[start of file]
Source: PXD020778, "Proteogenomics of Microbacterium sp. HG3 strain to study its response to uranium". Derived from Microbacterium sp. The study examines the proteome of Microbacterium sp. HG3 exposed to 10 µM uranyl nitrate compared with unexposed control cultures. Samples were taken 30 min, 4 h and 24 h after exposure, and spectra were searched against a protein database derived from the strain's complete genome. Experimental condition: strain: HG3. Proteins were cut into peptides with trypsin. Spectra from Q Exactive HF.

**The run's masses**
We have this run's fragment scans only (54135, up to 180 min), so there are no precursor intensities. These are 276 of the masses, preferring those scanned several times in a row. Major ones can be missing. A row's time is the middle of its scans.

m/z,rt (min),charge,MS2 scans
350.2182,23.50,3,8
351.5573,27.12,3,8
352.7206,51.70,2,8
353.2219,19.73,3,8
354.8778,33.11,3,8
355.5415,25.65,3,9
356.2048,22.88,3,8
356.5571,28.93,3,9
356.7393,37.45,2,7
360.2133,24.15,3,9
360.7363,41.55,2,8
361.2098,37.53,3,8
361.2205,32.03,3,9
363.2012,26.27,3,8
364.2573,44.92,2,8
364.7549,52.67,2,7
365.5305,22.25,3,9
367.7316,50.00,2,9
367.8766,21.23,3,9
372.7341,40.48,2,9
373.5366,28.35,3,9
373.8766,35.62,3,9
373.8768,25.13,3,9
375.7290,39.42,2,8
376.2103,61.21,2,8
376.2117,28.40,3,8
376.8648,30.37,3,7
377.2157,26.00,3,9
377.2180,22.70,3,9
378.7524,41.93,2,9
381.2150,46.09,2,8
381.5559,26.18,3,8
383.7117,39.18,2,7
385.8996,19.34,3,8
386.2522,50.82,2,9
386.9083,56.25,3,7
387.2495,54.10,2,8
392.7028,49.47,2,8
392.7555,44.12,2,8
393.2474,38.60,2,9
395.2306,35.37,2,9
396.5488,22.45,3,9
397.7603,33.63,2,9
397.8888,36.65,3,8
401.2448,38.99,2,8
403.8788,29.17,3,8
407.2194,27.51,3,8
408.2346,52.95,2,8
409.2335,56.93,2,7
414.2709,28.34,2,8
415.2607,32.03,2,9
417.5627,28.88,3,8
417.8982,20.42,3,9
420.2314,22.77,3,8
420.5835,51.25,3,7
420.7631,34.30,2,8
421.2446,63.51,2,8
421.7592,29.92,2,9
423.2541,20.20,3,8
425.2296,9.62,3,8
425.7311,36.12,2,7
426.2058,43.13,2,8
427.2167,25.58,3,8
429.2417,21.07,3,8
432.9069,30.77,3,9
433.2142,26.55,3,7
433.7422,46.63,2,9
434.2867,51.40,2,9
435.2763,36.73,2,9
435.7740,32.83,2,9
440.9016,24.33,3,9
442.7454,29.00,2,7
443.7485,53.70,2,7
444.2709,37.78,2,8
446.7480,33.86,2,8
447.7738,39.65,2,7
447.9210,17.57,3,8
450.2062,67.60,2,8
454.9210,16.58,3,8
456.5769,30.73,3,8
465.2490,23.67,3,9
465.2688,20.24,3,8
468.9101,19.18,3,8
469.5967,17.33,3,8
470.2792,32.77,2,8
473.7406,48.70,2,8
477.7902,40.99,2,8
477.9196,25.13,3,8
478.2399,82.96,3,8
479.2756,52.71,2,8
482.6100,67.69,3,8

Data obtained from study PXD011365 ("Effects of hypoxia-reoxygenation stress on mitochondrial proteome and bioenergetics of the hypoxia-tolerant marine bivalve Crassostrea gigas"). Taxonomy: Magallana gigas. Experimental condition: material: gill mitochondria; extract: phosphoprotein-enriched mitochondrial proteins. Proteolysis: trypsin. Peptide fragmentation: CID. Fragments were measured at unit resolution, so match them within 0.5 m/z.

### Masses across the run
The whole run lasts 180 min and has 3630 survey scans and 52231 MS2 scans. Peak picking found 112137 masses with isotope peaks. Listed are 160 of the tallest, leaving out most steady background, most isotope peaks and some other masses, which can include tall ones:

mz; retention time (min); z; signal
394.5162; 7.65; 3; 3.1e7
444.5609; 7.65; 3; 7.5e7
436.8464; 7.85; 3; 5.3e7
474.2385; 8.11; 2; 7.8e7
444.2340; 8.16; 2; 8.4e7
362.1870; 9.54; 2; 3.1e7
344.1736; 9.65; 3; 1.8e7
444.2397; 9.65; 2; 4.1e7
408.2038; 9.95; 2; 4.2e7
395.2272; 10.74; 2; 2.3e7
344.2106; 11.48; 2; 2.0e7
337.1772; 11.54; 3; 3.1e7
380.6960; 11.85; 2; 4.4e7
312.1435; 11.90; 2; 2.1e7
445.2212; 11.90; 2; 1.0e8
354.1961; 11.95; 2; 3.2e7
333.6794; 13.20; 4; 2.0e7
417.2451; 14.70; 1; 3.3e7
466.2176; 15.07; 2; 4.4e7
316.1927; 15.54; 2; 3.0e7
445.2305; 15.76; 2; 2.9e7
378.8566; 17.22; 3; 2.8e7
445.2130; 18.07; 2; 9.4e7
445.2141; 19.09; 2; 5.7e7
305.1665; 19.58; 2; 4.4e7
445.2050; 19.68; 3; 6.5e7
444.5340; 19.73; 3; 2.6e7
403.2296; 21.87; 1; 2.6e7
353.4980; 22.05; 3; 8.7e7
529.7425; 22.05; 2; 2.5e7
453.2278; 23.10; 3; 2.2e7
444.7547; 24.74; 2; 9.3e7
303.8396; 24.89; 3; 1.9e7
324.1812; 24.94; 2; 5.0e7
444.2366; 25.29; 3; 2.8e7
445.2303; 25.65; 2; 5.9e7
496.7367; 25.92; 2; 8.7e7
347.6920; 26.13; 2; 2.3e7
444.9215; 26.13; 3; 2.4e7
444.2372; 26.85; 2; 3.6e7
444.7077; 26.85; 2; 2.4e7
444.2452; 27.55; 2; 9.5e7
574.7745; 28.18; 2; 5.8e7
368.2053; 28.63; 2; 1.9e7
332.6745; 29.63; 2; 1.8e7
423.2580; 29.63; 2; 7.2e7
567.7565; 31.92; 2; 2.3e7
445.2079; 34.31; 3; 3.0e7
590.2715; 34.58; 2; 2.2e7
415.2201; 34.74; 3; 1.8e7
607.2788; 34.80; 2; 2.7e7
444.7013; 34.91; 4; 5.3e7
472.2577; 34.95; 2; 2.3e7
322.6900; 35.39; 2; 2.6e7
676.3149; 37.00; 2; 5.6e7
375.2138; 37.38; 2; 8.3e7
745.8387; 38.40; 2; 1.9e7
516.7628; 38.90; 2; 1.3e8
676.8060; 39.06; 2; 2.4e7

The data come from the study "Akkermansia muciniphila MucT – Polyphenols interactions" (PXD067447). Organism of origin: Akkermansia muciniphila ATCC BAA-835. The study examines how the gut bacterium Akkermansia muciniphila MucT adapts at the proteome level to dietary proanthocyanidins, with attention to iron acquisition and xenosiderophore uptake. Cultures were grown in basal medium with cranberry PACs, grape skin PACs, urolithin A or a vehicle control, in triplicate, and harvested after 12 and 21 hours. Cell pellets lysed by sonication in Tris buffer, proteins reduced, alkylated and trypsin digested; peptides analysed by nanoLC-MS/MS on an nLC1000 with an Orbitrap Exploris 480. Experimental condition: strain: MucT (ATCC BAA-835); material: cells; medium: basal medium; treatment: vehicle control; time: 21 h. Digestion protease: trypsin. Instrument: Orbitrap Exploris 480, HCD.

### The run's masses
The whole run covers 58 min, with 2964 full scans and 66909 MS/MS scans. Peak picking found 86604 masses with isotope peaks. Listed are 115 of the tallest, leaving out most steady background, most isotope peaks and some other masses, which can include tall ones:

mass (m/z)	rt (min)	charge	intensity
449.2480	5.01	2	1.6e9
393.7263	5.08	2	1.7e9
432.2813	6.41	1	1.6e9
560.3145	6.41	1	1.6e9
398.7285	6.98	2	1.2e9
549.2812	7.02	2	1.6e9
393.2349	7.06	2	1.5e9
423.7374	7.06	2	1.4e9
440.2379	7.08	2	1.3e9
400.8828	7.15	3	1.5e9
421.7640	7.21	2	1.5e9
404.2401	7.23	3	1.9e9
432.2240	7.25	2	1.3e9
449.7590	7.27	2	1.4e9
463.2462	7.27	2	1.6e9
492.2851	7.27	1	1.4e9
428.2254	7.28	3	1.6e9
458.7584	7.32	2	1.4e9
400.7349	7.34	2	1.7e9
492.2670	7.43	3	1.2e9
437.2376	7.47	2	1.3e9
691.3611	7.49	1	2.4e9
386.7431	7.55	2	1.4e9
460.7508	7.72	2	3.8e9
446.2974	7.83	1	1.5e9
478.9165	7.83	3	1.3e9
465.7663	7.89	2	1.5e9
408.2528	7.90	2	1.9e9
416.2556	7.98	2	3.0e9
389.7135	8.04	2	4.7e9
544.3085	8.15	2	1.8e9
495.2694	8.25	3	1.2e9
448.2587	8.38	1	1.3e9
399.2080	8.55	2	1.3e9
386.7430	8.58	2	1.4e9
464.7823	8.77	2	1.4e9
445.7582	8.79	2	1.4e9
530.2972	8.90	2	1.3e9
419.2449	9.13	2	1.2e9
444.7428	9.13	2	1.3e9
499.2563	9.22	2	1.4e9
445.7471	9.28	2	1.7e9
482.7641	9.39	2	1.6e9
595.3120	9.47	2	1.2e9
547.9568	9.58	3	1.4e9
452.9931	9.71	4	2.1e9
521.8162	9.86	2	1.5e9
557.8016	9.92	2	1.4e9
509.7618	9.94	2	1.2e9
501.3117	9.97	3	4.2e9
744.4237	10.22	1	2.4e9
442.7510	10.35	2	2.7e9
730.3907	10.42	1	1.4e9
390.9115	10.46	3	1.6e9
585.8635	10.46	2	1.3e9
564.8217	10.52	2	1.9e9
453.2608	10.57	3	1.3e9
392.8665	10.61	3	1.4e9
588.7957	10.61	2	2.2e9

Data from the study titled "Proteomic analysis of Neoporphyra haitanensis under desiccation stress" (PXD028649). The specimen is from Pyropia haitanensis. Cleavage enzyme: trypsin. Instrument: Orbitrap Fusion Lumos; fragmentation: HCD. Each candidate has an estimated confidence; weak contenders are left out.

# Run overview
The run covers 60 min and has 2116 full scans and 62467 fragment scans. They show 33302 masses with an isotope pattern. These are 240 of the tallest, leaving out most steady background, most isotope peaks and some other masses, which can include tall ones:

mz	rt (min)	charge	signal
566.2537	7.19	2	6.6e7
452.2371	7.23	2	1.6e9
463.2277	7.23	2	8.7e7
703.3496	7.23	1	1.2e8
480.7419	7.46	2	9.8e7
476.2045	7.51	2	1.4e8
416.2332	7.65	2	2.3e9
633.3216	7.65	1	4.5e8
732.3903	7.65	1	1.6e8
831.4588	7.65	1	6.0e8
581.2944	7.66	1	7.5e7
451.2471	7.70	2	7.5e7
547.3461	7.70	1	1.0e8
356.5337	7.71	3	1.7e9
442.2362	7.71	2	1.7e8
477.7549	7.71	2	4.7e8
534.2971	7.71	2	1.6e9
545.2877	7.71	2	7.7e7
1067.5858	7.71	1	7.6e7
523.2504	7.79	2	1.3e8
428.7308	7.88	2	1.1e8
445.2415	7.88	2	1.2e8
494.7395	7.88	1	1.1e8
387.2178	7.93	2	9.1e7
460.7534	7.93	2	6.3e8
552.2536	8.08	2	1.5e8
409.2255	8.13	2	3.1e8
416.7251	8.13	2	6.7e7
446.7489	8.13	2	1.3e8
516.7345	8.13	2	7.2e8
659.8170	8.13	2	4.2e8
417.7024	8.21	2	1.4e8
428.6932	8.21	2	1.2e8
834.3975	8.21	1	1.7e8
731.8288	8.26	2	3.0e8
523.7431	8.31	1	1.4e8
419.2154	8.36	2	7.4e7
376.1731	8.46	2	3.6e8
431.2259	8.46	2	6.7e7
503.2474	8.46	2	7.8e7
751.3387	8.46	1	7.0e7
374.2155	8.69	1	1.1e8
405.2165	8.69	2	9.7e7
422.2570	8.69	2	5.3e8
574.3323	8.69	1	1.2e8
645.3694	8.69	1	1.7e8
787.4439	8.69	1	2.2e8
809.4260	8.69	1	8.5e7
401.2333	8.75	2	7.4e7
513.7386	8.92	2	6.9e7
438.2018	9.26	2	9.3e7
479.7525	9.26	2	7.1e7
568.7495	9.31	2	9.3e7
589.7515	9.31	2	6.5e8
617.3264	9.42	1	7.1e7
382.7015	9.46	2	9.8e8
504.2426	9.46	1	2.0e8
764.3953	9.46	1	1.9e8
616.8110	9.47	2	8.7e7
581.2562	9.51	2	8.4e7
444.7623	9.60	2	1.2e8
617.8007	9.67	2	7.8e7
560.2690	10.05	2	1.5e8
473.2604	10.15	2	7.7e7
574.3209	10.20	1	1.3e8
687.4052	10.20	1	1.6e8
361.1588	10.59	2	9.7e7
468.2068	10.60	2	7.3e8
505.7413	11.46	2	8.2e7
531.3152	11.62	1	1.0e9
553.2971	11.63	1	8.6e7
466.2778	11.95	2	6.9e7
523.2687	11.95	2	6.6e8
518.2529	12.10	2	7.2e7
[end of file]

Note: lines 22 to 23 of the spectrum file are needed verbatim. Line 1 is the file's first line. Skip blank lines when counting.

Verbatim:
367.7316,50.00,2,9
367.8766,21.23,3,9